Dispatches from the Ice
In 2019 Todd Anderson journeyed to the Allan Hills with fellow artist Ian van Coller to visit and document an eight-person ice coring science team led by Princeton University professor and geoscientist John Higgins. Additional Allan Hills team members included Austin Carter (Scripps UC–San Diego), Jenna Epifanio (Oregon State University), Jacob Morgan (Scripps UC–San Diego), Sarah Shackleton (Princeton University), drill operators Tanner Kuhl and Elizabeth Morton (University of Wisconsin–Madison), and USAP camp coordinator Anna Zajicek.
Journal Entry, 19 November 2019: Arrival at Allan Hills blue ice area
. . . This is the farthest afield I will ever be
—visually and geographically.
Reflecting on this journal entry now in 2022, I am reminded that definitive statements about the future rarely hold up. But sometimes they do. Earlier in 2019, I hiked amongst glaciers in the Rwenzori Mountains of Uganda and a month later north of the Arctic Circle to the Penny Ice Cap on Baffin Island in Nunavut, Canada. I found the Rwenzori Mountain Range unworldly in its beauty; had an emergency arisen while traveling on the Penny Ice Cap—three days’ wait for a rescue was the best I could have hoped for. On both of these expeditions I felt moments of wonder and physical caution that seemed absolute. When I wrote the above journal entry, I had just arrived at the Allan Hills blue ice area, which is part of the East Antarctic Ice Sheet. I was approximately 675 miles north of the South Pole and 135 miles from the nearest medical services at McMurdo Station, the United States’ premier Antarctic research center.
My initial experience with the landscape at Allan Hills was akin to feeling adrift in an ocean of ice. There was a seemingly endless horizon to behold there, and the magnitude of the expanse allowed my eyes to discern a slight bend in the horizon line as it adhered to the earth’s spherical shape. Owing to exceedingly low levels of atmospheric humidity, visual clarity in Antarctica is unrivaled. Unaided, one can see for hundreds of miles. And what I saw was a tremendously vast plane of cerulean blue ice canopied by a similarly hued sky. There was a steady, southern wind coming from the pole that day. I would soon learn that even on relatively calm days a strength of wind is not just felt but always heard in the Allan Hills. Above all else, though, the Allan Hills is an extremely cold place. Rarely does the temperature rise above fifteen degrees Fahrenheit, while subzero temperatures are the norm. Within days of my arrival, it hit negative twenty degrees Fahrenheit. I began using three chemical heat warmers in each boot—one under the sole of the foot and one above and one below the toes. I had never seen or been to any place quite like this.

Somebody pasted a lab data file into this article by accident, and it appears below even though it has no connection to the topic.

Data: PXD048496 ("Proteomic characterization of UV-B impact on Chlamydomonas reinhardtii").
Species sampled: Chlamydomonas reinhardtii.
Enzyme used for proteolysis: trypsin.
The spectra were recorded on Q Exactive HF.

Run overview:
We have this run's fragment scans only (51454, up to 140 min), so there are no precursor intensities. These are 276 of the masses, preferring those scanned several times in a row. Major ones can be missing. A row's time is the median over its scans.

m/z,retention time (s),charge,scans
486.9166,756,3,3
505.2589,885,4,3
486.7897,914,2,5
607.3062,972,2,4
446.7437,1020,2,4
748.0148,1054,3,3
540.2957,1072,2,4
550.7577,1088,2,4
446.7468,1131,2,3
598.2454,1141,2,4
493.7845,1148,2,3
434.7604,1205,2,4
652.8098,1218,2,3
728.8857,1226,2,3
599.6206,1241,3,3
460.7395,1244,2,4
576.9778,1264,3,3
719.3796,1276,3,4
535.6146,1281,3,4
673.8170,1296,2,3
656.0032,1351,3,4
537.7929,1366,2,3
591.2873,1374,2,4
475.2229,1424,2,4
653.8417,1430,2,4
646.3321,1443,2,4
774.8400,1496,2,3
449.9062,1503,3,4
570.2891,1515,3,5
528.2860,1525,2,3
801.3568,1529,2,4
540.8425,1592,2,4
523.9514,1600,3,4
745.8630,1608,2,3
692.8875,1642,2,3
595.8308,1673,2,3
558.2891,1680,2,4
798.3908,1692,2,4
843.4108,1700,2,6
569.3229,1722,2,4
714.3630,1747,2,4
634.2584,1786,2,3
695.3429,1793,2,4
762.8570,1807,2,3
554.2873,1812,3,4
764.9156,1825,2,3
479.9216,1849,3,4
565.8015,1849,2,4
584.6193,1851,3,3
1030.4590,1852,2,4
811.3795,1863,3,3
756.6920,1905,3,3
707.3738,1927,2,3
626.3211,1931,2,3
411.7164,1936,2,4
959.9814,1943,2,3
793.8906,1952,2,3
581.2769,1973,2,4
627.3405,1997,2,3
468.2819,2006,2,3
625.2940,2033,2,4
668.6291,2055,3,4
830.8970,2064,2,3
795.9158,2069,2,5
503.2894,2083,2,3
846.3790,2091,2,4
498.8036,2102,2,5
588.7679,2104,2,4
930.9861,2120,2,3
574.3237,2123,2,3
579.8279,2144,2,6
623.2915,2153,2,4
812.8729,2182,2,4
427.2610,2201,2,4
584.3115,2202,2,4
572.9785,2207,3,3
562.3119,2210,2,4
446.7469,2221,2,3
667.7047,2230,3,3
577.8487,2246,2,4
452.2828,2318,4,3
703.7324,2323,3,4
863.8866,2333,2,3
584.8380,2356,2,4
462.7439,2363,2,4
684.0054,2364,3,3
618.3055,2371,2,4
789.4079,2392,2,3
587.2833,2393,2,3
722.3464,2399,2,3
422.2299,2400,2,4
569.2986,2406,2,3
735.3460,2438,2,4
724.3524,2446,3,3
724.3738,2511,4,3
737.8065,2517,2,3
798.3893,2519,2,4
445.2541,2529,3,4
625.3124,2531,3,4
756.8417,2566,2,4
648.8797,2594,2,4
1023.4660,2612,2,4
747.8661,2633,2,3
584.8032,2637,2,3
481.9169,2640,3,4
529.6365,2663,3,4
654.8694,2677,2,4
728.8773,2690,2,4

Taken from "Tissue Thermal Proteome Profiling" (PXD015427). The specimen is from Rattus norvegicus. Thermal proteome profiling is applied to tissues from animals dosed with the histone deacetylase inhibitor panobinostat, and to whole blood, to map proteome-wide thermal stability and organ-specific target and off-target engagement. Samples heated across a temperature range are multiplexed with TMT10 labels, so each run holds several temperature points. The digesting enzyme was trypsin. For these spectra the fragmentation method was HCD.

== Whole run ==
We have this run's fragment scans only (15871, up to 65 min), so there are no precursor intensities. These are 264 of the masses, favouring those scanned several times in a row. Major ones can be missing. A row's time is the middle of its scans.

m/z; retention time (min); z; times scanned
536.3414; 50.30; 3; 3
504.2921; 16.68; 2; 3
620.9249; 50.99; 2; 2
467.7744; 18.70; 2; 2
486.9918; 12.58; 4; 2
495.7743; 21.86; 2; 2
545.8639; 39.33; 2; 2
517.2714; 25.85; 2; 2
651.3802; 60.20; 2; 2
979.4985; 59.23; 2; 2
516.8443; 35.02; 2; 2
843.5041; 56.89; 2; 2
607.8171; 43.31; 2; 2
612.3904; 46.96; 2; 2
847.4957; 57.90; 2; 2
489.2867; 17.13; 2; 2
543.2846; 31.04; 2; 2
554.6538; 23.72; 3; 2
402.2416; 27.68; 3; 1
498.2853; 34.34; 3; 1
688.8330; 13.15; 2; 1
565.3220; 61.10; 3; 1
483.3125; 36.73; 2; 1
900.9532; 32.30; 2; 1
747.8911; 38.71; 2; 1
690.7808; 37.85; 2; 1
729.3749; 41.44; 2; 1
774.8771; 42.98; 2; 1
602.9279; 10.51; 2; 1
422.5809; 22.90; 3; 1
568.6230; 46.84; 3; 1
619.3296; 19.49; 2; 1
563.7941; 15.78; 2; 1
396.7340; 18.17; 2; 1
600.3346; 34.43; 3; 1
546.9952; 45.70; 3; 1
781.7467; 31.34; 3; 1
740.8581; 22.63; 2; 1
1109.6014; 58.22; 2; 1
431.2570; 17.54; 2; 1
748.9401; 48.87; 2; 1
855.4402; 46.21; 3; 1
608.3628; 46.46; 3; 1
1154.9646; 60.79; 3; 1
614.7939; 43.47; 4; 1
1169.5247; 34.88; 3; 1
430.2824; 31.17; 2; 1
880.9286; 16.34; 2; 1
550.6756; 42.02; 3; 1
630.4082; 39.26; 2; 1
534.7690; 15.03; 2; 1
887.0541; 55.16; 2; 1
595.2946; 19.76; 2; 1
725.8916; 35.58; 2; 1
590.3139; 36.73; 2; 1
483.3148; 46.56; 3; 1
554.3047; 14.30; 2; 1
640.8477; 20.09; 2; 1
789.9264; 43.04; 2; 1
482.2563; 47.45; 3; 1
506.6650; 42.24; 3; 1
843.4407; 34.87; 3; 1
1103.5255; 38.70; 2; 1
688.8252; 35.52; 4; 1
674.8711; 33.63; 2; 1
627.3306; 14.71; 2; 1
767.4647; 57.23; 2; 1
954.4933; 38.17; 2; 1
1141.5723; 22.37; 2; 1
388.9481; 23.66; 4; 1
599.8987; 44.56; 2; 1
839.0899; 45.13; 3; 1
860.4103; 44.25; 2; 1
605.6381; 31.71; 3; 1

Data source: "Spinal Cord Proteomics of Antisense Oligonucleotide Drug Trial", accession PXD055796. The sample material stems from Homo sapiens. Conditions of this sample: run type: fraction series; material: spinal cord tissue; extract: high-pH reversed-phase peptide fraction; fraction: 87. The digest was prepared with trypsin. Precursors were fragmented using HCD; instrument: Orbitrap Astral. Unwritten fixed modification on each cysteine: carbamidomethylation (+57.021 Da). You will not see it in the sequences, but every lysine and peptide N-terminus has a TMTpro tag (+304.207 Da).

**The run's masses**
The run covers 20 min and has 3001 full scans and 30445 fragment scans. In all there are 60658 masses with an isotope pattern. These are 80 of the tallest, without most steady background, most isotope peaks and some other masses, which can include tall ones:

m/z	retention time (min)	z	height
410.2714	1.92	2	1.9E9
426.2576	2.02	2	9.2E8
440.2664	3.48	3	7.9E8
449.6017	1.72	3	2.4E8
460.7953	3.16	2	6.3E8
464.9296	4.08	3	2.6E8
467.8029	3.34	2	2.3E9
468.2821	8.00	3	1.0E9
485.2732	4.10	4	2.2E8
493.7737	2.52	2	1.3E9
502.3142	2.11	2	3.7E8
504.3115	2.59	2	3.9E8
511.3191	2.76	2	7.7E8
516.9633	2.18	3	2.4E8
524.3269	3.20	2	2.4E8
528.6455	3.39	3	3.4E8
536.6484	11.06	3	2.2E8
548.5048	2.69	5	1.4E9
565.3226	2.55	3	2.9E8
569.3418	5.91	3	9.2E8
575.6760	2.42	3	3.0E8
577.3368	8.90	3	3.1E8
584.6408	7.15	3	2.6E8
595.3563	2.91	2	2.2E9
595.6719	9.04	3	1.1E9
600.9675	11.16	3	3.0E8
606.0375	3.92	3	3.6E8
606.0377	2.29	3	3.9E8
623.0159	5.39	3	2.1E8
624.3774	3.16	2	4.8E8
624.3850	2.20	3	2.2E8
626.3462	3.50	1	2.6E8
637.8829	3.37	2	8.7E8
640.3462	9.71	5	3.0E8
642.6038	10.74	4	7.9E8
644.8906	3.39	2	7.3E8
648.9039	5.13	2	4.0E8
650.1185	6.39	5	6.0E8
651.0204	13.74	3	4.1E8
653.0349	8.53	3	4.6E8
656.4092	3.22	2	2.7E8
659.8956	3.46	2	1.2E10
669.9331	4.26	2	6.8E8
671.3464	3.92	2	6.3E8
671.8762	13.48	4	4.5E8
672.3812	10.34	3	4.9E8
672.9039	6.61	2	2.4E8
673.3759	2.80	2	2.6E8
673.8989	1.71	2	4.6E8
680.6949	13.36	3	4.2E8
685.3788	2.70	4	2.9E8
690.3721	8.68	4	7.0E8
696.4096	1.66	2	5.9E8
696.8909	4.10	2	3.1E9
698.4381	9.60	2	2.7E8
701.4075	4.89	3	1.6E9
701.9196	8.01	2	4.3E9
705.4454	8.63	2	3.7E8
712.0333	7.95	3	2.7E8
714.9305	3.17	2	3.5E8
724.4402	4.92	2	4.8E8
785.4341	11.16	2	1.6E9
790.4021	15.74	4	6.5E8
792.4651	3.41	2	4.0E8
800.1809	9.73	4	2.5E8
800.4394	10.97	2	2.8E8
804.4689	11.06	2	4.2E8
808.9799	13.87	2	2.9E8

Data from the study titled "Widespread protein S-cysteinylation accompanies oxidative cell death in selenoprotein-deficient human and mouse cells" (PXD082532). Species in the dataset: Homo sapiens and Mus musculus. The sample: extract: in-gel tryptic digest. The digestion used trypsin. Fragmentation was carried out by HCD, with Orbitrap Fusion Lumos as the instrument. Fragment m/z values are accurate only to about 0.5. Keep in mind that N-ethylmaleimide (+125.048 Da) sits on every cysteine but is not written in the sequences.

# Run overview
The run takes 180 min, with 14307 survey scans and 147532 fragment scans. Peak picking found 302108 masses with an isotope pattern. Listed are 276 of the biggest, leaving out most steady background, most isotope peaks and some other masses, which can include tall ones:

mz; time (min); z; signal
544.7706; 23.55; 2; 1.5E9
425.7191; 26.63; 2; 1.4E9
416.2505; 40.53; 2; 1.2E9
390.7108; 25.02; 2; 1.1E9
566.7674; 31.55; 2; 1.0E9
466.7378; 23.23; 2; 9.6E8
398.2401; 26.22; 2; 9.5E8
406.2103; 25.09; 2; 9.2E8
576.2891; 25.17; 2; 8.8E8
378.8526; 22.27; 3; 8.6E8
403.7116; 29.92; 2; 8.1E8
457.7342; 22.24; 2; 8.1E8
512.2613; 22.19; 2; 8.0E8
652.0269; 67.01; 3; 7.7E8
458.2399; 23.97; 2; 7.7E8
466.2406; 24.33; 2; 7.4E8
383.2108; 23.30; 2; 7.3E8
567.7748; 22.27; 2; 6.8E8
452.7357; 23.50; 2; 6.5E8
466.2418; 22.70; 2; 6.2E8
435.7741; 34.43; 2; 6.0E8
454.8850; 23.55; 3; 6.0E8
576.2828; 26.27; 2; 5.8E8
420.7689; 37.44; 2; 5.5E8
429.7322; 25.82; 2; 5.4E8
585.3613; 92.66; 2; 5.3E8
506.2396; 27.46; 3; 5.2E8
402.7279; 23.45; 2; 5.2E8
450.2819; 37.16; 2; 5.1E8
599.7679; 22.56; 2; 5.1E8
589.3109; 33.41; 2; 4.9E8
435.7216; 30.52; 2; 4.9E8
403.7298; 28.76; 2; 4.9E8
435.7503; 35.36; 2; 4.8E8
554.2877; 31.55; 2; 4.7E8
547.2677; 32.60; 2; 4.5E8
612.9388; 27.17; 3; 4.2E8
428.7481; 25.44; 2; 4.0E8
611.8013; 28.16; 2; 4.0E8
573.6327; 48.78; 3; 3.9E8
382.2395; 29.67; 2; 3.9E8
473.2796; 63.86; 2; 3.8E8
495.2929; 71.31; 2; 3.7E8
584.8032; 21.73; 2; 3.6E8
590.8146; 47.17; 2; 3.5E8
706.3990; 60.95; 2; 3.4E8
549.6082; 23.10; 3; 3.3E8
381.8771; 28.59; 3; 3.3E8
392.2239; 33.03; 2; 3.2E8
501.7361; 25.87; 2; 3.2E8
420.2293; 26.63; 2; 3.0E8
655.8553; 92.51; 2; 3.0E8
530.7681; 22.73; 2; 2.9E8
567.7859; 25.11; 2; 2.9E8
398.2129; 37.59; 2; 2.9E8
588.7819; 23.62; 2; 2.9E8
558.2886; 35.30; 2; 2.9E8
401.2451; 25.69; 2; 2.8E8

Journal Entry, 24 November 2019: Day 6, Higgins Ice Coring Tent, Allan Hills
. . . Earth breathes in and out
—remember carbon dioxide.
The Allan Hills is one of the few spots in Antarctica where intense katabatic winds (wind generated by gravity) from the interior of East Antarctica prevent the accumulation of new snow on the ground. When the area’s fierce katabatic winds are combined with its tremendously dry atmosphere and severely cold temperatures, ice and snow transition from a solid state directly to a gas (altogether bypassing a liquid state, a process called sublimation). Put simply, any type of precipitation or snow in the Allan Hills either evaporates instantly before touching the ground or is disappeared elsewhere by the wind.
When ice is formed, air bubbles and dust become trapped. Under analysis, ice bubbles can relay physical records such as the concentrations of atmospheric greenhouse gases, like carbon dioxide (CO2) and methane (CH4), from when the ice formed. Examination of trapped dust similarly helps scientists understand past planetary events and conditions (such as dates of volcanic eruptions and weather patterns). While ice coring can be conducted anywhere ice of a modest depth can be found, the Allan Hills blue ice area is special because it contains some of the oldest ice ever discovered on the planet. Owing to sublimation and surface-scouring katabatic winds, the Allan Hills’ surface-level ice is already about one hundred thousand years old and only gets older the deeper one drills. Combined with a rare, below-ice geologic bedrock formation (which incrementally turns and pushes older ice upward toward the surface), scientists need only to drill relatively short depths in the Allan Hills to attain ice cores dating back upwards of ~2.7 million years. When chronologically dated and analyzed, ice cores can reveal surprisingly accurate decadal to millennial worths of information about the planet’s past.
The Allan Hills blue ice area is special because it contains some of the oldest ice ever discovered on the planet.
What does ancient ice reveal? To begin, ice analysis reveals how the planet’s climate has varied cyclically over the last 2.5 to 3 million years, somewhat akin to the earth breathing differing levels of carbon dioxide at an epochal pace. Second, Allan Hills ice cores tell us that not since this time, about 3 million years ago, have planet Earth’s CO2 levels been >400ppm, which are currently at 418.19ppm (monthly average mean, January 2022, NOAA Global Monitoring Laboratory). Additionally, ice cores provide definitive evidence that atmospheric carbon dioxide levels and Earth’s temperature are directly linked. Scientist can concretely corollate events such as human industrialization periods (and even specific years when certain aerosol restriction policies were put into effect) with changes in CO2 levels and global temperatures. In summation, the global climate crisis can no longer be comprehended as theoretical nor its human-induced source debatable. Its threats to the furtherance of humanity are definitive.
Clemson, South Carolina